How to request a letter of Recommendation

When you are competing for a place in a graduate program or for a scholarship, your letters of recommendation from people who know you and know your work are often the deciding factor in whether or not you will succeed. Similarly, employers take good letters of recommendation into serious consideration when making a hiring decision.

It takes time and careful thought--for both the student and the instructor--to write a "good" letter of recommendation. You should spend at least as much time preparing your request for a letter as you expect the instructor to spend writing it. When seeking letters of recommendation from faculty, you're more likely to get a "good" letter if you heed the following suggestions.

The single best thing you can do to get a good letter of recommendation--particularly if an instructor does not have a long acquaintance with you--is to provide your letter writer with useful information. Here is the type of information letter writers often find helpful:

  • your overall GPA a list of nursing courses you have taken, and grades earned
  • honor societies to which you belong awards that you have won activities in which you have participated (and any offices held)
  • leadership positions you've held, or examples in which you've demonstrated significant leadershipwork experience service activities such as volunteer work
  • a description of your professional goals
  • a current resumé

With this information, you can help your referees make their best possible case for you, to help you get a scholarship, attain employment or get admitted to graduate school.

  1. Do your homework first. Look carefully at what's wanted by the committee or employer to which the letter will go. If they ask for a statement of purpose and/or mention specific criteria they want addressed, make sure you actually "fit the profile." Also, target your accomplishments to fit the criteria of the committee or employer. Employers, graduate schools and scholarship committees are all looking for different things. Each needs a letter addressing their specific criteria.
  2. Prepare a statement of purpose that explains to the instructor from whom you're requesting the letter what the letter of recommendation is for. Give enough information so that the instructor knows why the letter is needed and what you're applying for.
  3. Prepare a draft of short paragraphs that honestly describe you. Tie the graduate school or employer criteria to specific tasks or projects you did that the instructor knows about (in a course, in an independent study, in a clinical placement, etc.). Consult your transcripts as necessary and indicate courses that you took from the instructor, grades that were earned, and anything else that you did that make you stand out. It is the responsibility of the person requesting the letter to ensure that the writer has all the relevant facts. Don't make the instructor try to remember everything you did -- refresh their memories with specific examples.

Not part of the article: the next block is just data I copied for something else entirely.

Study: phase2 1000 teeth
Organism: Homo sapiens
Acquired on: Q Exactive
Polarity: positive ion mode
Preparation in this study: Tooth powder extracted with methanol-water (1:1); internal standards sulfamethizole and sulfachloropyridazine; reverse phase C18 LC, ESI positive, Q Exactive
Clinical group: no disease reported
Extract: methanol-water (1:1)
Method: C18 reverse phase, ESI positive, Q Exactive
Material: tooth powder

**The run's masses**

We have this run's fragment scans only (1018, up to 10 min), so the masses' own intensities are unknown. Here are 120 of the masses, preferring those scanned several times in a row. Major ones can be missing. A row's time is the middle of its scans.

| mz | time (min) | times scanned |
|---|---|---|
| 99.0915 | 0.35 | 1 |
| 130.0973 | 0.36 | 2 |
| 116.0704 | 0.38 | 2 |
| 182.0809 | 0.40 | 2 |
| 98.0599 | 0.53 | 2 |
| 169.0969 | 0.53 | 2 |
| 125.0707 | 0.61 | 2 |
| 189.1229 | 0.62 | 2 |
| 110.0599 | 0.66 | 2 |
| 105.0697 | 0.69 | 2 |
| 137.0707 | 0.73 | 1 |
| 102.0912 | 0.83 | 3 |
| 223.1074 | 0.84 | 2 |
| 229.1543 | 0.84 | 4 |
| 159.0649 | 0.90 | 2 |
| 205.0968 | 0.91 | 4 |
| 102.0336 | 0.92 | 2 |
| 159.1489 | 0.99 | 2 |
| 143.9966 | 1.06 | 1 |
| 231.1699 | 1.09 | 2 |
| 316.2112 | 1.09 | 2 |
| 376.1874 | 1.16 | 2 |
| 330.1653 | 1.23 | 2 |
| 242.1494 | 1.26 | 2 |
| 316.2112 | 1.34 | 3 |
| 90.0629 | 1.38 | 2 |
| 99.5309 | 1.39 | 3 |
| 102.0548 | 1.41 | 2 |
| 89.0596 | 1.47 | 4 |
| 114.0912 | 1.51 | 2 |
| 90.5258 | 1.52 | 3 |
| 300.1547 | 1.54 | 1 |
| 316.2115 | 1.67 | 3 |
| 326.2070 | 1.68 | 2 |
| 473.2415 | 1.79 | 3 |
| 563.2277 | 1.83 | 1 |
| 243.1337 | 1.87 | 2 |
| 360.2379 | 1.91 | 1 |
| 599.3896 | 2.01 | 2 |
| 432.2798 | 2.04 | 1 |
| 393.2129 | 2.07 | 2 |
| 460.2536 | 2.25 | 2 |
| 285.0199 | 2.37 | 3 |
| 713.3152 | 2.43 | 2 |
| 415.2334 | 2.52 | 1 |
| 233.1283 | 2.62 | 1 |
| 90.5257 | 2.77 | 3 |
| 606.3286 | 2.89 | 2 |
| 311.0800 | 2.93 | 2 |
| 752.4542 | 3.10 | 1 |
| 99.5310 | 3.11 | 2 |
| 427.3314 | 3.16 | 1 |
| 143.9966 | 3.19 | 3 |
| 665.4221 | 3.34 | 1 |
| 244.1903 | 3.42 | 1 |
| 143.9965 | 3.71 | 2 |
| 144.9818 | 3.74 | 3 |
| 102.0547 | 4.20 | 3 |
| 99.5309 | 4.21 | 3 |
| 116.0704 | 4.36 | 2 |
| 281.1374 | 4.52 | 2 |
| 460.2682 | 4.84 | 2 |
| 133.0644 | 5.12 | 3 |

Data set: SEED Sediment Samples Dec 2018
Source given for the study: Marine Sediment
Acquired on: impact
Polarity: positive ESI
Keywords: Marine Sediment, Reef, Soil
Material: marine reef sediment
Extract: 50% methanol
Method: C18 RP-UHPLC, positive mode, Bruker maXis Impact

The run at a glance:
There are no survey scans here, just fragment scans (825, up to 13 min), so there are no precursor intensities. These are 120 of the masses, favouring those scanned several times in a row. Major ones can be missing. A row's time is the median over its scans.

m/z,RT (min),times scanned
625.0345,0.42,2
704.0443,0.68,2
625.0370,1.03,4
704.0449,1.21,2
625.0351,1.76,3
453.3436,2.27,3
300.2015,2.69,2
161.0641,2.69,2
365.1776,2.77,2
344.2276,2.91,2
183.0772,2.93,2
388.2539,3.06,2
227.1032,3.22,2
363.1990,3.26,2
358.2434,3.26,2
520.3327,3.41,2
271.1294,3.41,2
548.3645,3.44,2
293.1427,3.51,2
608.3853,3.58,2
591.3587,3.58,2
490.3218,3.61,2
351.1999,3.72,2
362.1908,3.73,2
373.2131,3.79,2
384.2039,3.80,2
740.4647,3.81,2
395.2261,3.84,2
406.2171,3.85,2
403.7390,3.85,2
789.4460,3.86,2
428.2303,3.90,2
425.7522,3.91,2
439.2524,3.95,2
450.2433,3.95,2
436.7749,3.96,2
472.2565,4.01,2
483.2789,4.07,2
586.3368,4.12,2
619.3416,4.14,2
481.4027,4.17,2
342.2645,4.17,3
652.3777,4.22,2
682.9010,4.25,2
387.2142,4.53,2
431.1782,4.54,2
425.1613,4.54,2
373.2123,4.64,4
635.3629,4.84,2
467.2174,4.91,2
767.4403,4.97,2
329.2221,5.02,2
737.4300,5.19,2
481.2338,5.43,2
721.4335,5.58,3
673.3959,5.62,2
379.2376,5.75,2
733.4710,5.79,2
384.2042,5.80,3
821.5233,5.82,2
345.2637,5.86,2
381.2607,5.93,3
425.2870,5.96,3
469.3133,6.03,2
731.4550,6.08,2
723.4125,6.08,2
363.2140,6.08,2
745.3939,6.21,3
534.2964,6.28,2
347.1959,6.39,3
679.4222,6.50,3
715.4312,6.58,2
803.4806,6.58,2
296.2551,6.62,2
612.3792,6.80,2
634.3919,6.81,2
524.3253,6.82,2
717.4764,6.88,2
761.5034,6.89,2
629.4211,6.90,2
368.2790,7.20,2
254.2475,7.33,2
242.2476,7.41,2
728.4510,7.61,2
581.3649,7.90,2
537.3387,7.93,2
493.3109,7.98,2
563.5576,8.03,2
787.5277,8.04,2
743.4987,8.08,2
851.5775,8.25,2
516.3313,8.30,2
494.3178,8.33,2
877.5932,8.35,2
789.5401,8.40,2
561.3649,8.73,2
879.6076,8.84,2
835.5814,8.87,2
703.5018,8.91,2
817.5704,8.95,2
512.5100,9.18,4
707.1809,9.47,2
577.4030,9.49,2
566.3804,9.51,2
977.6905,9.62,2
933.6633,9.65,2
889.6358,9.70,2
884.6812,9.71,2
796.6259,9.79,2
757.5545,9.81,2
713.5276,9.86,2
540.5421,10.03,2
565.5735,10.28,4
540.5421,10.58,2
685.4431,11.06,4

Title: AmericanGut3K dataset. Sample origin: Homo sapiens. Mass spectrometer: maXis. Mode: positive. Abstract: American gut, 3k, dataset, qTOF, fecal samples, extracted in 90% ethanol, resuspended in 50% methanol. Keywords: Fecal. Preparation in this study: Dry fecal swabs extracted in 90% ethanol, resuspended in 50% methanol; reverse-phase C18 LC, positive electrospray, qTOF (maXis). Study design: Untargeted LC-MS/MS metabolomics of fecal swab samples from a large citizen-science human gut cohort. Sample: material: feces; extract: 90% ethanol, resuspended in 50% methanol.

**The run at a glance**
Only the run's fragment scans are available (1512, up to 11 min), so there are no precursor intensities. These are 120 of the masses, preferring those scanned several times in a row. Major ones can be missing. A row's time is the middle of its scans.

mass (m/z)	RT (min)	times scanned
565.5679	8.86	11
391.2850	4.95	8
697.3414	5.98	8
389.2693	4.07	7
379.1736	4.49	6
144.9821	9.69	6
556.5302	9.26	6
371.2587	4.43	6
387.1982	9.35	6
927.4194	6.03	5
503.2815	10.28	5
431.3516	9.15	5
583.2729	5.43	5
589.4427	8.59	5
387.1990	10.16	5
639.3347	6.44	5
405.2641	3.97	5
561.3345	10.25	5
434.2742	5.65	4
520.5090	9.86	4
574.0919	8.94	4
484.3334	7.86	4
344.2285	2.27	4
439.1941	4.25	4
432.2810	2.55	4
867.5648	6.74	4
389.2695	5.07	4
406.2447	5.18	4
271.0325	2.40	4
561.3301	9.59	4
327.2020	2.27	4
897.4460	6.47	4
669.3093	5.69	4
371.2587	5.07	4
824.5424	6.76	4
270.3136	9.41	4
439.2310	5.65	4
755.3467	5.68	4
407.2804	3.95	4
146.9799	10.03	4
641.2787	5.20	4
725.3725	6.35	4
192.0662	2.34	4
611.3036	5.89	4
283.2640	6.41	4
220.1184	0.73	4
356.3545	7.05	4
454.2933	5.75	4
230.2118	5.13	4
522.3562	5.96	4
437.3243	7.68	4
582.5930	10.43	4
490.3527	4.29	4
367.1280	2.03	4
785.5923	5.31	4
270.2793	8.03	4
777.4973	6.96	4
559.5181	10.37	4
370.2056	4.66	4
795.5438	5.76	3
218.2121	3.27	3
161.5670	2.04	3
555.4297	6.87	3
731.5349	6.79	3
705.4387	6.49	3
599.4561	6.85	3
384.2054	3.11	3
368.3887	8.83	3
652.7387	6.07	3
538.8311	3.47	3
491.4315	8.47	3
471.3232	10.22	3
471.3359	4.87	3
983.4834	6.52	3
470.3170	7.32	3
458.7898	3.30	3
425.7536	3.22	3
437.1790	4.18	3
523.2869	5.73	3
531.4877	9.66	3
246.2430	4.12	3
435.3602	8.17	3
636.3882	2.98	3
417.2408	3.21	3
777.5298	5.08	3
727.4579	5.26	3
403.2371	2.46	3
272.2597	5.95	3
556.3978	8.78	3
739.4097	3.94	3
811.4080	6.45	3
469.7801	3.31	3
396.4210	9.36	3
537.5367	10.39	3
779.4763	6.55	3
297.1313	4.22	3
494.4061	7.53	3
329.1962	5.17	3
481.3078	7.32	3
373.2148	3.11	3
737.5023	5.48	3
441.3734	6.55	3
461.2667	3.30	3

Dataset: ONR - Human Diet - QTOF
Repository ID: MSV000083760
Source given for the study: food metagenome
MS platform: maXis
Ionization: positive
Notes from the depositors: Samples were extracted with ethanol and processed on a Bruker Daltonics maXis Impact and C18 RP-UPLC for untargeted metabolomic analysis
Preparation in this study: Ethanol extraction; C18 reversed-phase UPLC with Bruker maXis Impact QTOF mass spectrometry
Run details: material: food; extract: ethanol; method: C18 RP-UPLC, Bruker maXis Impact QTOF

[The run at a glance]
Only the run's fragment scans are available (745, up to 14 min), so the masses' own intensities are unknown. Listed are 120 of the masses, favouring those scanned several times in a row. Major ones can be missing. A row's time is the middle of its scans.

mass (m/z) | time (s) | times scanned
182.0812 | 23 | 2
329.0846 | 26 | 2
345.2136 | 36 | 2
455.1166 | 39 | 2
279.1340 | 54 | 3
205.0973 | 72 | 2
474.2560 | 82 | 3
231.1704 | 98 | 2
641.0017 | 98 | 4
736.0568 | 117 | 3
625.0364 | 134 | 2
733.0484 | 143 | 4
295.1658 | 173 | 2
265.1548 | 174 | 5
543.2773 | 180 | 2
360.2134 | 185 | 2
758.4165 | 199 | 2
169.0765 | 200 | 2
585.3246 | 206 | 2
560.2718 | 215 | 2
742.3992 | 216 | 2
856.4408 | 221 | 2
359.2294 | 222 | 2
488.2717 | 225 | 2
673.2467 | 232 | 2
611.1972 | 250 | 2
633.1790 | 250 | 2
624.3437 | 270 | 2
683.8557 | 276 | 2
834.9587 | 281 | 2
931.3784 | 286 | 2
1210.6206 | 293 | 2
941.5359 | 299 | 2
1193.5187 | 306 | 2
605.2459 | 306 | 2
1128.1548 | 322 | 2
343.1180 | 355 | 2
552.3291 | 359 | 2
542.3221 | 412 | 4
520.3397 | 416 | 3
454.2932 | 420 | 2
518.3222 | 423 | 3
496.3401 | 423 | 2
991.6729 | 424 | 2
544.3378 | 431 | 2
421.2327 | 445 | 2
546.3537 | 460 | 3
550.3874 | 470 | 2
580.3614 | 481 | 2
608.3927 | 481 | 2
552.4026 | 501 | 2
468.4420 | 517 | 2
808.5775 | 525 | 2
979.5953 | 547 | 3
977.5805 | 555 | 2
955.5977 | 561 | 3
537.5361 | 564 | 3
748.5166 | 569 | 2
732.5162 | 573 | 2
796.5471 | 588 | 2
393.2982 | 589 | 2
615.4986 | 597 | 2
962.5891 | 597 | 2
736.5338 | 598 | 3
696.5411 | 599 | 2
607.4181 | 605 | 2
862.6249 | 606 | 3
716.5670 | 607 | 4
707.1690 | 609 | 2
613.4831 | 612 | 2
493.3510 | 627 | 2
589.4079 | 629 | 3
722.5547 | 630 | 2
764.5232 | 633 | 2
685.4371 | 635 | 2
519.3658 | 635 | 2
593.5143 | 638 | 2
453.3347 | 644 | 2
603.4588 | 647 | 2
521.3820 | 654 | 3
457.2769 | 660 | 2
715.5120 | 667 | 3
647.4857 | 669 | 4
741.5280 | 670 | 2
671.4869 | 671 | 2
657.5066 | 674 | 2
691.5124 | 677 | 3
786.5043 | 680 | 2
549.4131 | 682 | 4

4. Prepare your draft to make it sound as professional as possible. Be truthful AND accurate. The draft should be neatly typed and should have no spelling mistakes, grammatical errors, or typos.
  5. Only after you've done the above should you approach an instructor to ask them to do you the favor of writing a letter of recommendation. Remember -- no one is required to write you a letter of recommendation, so ask nicely and give them enough information to write a letter of sufficient specificity.
  6. Include the title/name and mailing address of the person to whom the letter should be sent, and a stamped, self-addressed envelope if you want a copy sent to you.
  7. The manner in which a student asks for a letter of recommendation can make a difference in the strength of the recommendation.

The following are ways not to ask an instructor for a letter of recommendation:

  • sliding a note under the instructor's door
  • asking the instructor in the corridor
  • leaving a request in the instructor's mailbox
  • asking an instructor on the phone
  • requesting a letter at the last minute
  • asking for a letter without providing the writer adequate information
  • handing the instructor a page of scribbled notes.

The best way...

The best way to ask an instructor to write a letter of recommendation is to have prepared an electronic copy of the information described above and to make an appointment with an instructor to discuss it. It is prudent for letters to be requested at least three weeks before they're actually needed.

Don't forget to thank an instructor who has taken time to write a letter for you. We also appreciate a follow up when you are successful to share your joyous news.